7. Shirley Williams (1987)
This is pure fantasy time, since Our Shirl was already long gone from Labour, having left to co-found the SDP in 1981. But if she had still been around when Kinnock failed to win the 1987 general election, she would have made the perfect replacement. And a perfect foil for Margaret Thatcher. In the words of a Times leader: ‘Mrs Williams talks to the British people in their own accents, sometimes muddled, often courageous, always human and always kind.’
8. Bryan Gould (1992)
In a straight fight between John Smith and Bryan Gould to replace Neil Kinnock as leader, the Labour Party once again got it wrong. On the single most important issue of the day – British membership of the European exchange rate mechanism – Smith made the wrong call and, had there been any such thing as natural justice, would have been as discredited as John Major when Britain got kicked out of the ERM on Black Wednesday. Gould, on the other hand, had always stood against the tide, arguing for policies based on the real economy rather than monetarist dogma. He was a true moderniser with a sound grasp of economics that shamed the young turks Tony Blair and Gordon Brown. And, of course, he didn’t die in 1994, as Smith did, so that Blair might have been kept in his box.
9. Robin Cook (1994)
After Smith’s death, there were just three candidates for the leadership: Tony Blair, John Prescott and Margaret Beckett. Unsurprisingly Blair won at a canter, since the other runners were clearly so implausible. The man who didn’t stand was Labour’s strongest performer in the Commons, Robin Cook, a brilliant and principled politician with twenty years as an MP. He decided against going for the leadership on the grounds that he was ‘too ugly’ to be prime minister, but he was wrong: there was far too much character in his face for him to be unattractive. And anyway, given the state of the Tories by 1997, a monkey on a stick could have won that general election.

10. David Miliband (2007)
Why, oh why, were the Labour Party so stupid that they chose Gordon Brown to replace Tony Blair? More to the point, why were they so craven that they didn’t even have an election? Brown clearly stood no chance up against David Cameron, but his fatal flaw – his indecisiveness – was sadly echoed in the person of David Miliband, his most plausible challenger. By the time Miliband had screwed his courage to the sticking-plate, it was three years too late and Ed came through as the ‘Stop David’ candidate.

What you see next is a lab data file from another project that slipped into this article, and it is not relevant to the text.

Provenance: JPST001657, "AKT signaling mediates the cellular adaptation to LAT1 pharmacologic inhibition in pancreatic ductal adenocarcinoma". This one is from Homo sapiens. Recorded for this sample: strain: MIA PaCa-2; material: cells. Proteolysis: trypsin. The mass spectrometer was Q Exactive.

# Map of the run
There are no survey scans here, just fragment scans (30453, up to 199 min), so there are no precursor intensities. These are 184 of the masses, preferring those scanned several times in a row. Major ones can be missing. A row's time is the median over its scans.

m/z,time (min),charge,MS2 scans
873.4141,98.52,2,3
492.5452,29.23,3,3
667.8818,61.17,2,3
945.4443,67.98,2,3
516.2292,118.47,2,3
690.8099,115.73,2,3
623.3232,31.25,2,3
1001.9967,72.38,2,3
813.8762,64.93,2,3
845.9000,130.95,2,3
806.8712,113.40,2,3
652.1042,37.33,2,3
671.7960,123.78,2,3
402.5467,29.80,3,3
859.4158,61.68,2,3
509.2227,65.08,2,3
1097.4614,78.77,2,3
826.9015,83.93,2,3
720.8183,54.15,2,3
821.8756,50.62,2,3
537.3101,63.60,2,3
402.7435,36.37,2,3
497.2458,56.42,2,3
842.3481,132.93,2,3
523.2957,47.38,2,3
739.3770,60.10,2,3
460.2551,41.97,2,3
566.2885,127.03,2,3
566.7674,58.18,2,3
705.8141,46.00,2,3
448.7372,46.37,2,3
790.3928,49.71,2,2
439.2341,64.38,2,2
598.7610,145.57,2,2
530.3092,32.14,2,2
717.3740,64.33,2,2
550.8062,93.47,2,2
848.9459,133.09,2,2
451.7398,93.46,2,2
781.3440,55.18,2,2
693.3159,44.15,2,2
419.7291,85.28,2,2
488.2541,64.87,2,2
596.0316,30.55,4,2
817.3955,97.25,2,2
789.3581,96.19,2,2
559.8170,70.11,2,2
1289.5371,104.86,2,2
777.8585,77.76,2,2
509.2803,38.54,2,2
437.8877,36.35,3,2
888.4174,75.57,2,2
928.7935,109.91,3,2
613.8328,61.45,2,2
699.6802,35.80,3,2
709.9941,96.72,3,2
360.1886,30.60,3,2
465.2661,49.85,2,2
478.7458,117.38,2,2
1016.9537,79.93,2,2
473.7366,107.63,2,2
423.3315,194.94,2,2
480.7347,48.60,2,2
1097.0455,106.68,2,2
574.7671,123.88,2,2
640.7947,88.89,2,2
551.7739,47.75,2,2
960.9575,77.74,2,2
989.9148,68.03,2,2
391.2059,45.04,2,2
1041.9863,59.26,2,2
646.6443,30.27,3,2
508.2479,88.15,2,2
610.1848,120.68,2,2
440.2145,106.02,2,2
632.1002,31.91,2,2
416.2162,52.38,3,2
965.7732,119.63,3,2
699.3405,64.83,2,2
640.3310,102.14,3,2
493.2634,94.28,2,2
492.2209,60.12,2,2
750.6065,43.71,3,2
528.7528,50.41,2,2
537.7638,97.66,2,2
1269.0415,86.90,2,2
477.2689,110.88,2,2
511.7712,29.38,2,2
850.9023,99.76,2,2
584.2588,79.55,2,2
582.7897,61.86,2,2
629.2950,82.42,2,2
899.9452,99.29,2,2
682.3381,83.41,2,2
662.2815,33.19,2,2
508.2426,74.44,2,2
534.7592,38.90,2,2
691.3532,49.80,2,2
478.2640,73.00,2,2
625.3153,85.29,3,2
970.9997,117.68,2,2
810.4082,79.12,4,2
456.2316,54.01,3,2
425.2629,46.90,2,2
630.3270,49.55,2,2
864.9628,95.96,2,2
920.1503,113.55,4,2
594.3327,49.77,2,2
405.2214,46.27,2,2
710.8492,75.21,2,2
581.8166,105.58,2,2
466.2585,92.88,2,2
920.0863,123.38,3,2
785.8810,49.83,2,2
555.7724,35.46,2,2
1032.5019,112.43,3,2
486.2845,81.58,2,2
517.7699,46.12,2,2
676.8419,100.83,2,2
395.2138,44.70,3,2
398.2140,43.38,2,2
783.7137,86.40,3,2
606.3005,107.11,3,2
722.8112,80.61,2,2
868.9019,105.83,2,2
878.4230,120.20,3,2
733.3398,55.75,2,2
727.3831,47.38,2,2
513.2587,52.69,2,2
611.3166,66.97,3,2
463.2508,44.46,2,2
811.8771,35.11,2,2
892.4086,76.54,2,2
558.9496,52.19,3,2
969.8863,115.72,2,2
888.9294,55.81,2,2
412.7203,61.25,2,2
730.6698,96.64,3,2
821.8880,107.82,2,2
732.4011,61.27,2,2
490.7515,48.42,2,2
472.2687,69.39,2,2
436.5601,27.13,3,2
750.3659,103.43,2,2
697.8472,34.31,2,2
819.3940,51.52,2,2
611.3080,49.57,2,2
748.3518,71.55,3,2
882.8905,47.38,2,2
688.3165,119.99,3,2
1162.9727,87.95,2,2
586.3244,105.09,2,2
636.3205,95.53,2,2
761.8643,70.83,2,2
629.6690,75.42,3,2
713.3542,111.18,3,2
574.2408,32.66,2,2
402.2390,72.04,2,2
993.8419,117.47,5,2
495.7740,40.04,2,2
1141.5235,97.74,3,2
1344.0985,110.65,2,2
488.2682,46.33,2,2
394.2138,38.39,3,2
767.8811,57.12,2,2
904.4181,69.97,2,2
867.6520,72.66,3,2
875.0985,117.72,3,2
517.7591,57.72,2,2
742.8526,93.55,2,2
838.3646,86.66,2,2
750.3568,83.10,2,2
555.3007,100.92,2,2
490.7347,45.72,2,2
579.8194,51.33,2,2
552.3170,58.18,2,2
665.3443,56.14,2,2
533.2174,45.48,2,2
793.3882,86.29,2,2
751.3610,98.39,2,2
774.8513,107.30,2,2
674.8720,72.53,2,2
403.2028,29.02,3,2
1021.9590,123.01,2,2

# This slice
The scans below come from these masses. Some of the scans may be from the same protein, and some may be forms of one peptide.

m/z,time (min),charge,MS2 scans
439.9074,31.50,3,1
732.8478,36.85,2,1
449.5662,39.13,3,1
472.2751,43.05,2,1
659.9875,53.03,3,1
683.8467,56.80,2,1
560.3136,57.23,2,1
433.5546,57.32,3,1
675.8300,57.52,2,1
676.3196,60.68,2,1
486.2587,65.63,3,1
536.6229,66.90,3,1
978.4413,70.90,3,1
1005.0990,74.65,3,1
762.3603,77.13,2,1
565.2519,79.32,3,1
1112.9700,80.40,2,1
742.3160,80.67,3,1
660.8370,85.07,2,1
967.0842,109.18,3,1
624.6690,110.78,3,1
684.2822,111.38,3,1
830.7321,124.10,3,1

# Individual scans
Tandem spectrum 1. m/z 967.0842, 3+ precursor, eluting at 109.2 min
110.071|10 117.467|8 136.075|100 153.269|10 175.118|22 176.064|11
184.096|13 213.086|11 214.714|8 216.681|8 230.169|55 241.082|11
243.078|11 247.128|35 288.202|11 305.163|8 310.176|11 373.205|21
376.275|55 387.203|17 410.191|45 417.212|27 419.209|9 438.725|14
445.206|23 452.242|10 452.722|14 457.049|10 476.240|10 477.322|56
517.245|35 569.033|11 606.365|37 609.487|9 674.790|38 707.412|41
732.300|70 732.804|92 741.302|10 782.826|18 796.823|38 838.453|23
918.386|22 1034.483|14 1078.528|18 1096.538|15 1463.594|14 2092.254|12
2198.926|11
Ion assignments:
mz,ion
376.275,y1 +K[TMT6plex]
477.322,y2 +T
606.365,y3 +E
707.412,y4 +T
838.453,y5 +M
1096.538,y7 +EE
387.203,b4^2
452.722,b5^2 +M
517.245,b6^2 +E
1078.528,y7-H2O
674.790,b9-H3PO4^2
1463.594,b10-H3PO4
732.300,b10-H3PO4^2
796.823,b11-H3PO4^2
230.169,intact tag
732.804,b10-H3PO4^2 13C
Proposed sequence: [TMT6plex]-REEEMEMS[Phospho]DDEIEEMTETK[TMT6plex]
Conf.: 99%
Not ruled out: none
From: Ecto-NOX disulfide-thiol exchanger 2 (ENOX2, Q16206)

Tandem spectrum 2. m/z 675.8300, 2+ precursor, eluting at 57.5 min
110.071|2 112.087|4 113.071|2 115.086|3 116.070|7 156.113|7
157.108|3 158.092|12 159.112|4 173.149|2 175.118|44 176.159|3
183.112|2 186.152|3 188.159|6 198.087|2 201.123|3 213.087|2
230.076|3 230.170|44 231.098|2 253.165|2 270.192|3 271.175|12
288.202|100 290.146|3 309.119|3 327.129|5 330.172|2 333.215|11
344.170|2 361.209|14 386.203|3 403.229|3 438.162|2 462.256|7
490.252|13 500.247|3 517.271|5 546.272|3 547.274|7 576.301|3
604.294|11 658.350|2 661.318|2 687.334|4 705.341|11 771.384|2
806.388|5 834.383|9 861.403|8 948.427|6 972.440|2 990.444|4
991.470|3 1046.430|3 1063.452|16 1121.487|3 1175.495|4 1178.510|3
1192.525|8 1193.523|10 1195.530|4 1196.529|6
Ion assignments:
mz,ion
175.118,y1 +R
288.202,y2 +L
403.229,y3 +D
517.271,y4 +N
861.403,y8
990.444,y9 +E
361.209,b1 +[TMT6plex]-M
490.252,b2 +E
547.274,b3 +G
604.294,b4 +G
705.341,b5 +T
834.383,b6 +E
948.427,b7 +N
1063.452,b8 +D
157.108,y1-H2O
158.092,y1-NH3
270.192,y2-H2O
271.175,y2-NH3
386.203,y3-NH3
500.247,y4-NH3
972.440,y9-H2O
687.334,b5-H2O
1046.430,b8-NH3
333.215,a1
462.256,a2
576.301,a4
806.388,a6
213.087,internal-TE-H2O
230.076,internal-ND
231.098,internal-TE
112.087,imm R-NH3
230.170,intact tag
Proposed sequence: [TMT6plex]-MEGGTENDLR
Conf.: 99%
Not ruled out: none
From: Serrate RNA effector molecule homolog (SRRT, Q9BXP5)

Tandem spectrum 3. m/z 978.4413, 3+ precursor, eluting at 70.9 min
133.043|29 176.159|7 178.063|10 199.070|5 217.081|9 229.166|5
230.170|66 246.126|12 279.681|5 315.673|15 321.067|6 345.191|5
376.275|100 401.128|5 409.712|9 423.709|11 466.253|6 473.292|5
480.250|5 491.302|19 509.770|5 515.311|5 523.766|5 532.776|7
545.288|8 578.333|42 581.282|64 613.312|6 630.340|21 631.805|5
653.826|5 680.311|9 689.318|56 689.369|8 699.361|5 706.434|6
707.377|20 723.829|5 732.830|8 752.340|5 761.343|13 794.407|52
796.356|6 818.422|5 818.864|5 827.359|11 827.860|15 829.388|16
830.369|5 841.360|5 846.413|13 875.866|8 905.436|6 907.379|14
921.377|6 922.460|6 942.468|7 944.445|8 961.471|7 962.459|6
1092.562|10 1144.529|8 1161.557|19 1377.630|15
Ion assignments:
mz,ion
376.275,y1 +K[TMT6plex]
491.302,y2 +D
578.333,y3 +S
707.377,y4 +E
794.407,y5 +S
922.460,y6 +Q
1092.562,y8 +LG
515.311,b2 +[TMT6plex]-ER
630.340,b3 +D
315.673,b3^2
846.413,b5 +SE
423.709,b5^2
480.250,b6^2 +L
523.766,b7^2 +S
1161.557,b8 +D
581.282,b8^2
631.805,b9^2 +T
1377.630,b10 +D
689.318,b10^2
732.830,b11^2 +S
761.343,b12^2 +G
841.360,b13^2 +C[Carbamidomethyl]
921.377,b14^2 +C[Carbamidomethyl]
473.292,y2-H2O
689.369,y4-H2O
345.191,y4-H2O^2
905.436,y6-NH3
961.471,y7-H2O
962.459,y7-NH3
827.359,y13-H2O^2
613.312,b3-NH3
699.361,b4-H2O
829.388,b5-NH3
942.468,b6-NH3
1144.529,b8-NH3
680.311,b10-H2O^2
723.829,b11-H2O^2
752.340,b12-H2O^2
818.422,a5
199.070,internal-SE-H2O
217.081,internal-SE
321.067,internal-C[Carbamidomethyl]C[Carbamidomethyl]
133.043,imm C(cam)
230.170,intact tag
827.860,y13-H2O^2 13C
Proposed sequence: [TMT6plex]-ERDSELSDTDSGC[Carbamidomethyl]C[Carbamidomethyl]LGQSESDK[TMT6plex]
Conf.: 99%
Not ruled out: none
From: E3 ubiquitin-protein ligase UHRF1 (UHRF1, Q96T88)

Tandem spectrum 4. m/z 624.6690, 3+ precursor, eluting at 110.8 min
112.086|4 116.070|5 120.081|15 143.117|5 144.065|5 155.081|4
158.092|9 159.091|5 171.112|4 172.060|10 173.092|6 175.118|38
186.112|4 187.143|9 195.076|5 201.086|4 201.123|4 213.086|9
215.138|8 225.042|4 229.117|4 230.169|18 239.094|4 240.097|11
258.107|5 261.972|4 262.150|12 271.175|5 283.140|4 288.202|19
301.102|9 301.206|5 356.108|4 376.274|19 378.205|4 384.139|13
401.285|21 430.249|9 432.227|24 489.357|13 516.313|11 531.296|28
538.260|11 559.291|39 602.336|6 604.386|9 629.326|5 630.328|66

1. Great calls, especially on Peter Shore and Bryan Gould. They are two of the least remembered figures on your list, I would guess, but both were interesting figures who, rather like Denis Healey, hadn't courted a clique around them. Gould, a modernising soft left candidate from New Zealand, suffered in this way against John Smith, who was the right wing establishment figure who was able to play on his Scottish roots to win big in 1992. As you say, this was a great shame as Gould was the intellectual in the party at the time. What he wasn't though perhaps, rather like that other intellectual from the right, Enoch Powell, was a great political strategist. Gould didn't end his career overnight with an execrable speech, but he was outmaneuvered by Peter Mandelson and Tony Blair after 1989.

  2. Devoured this interesting post. As an Australian across the Tasman puddle from Bryan Gould I might be forgiven for having a Gould bias anyway, but to see his humane and powerful reasoning and advocacy I think Britain missed a star. An outstanding might-have-been prime minister.
    Robin Cook was summed up with those two adjectives - brilliant and principled.
    Peter Shore, the rumpled intellectual, was likewise outstanding in the reach of his mind, and his firm adherence to reason and the best in progressive instincts.
    Thanks for an excellent snapshot of figures with remarkable gifts. They didn't win and Britain was poorer.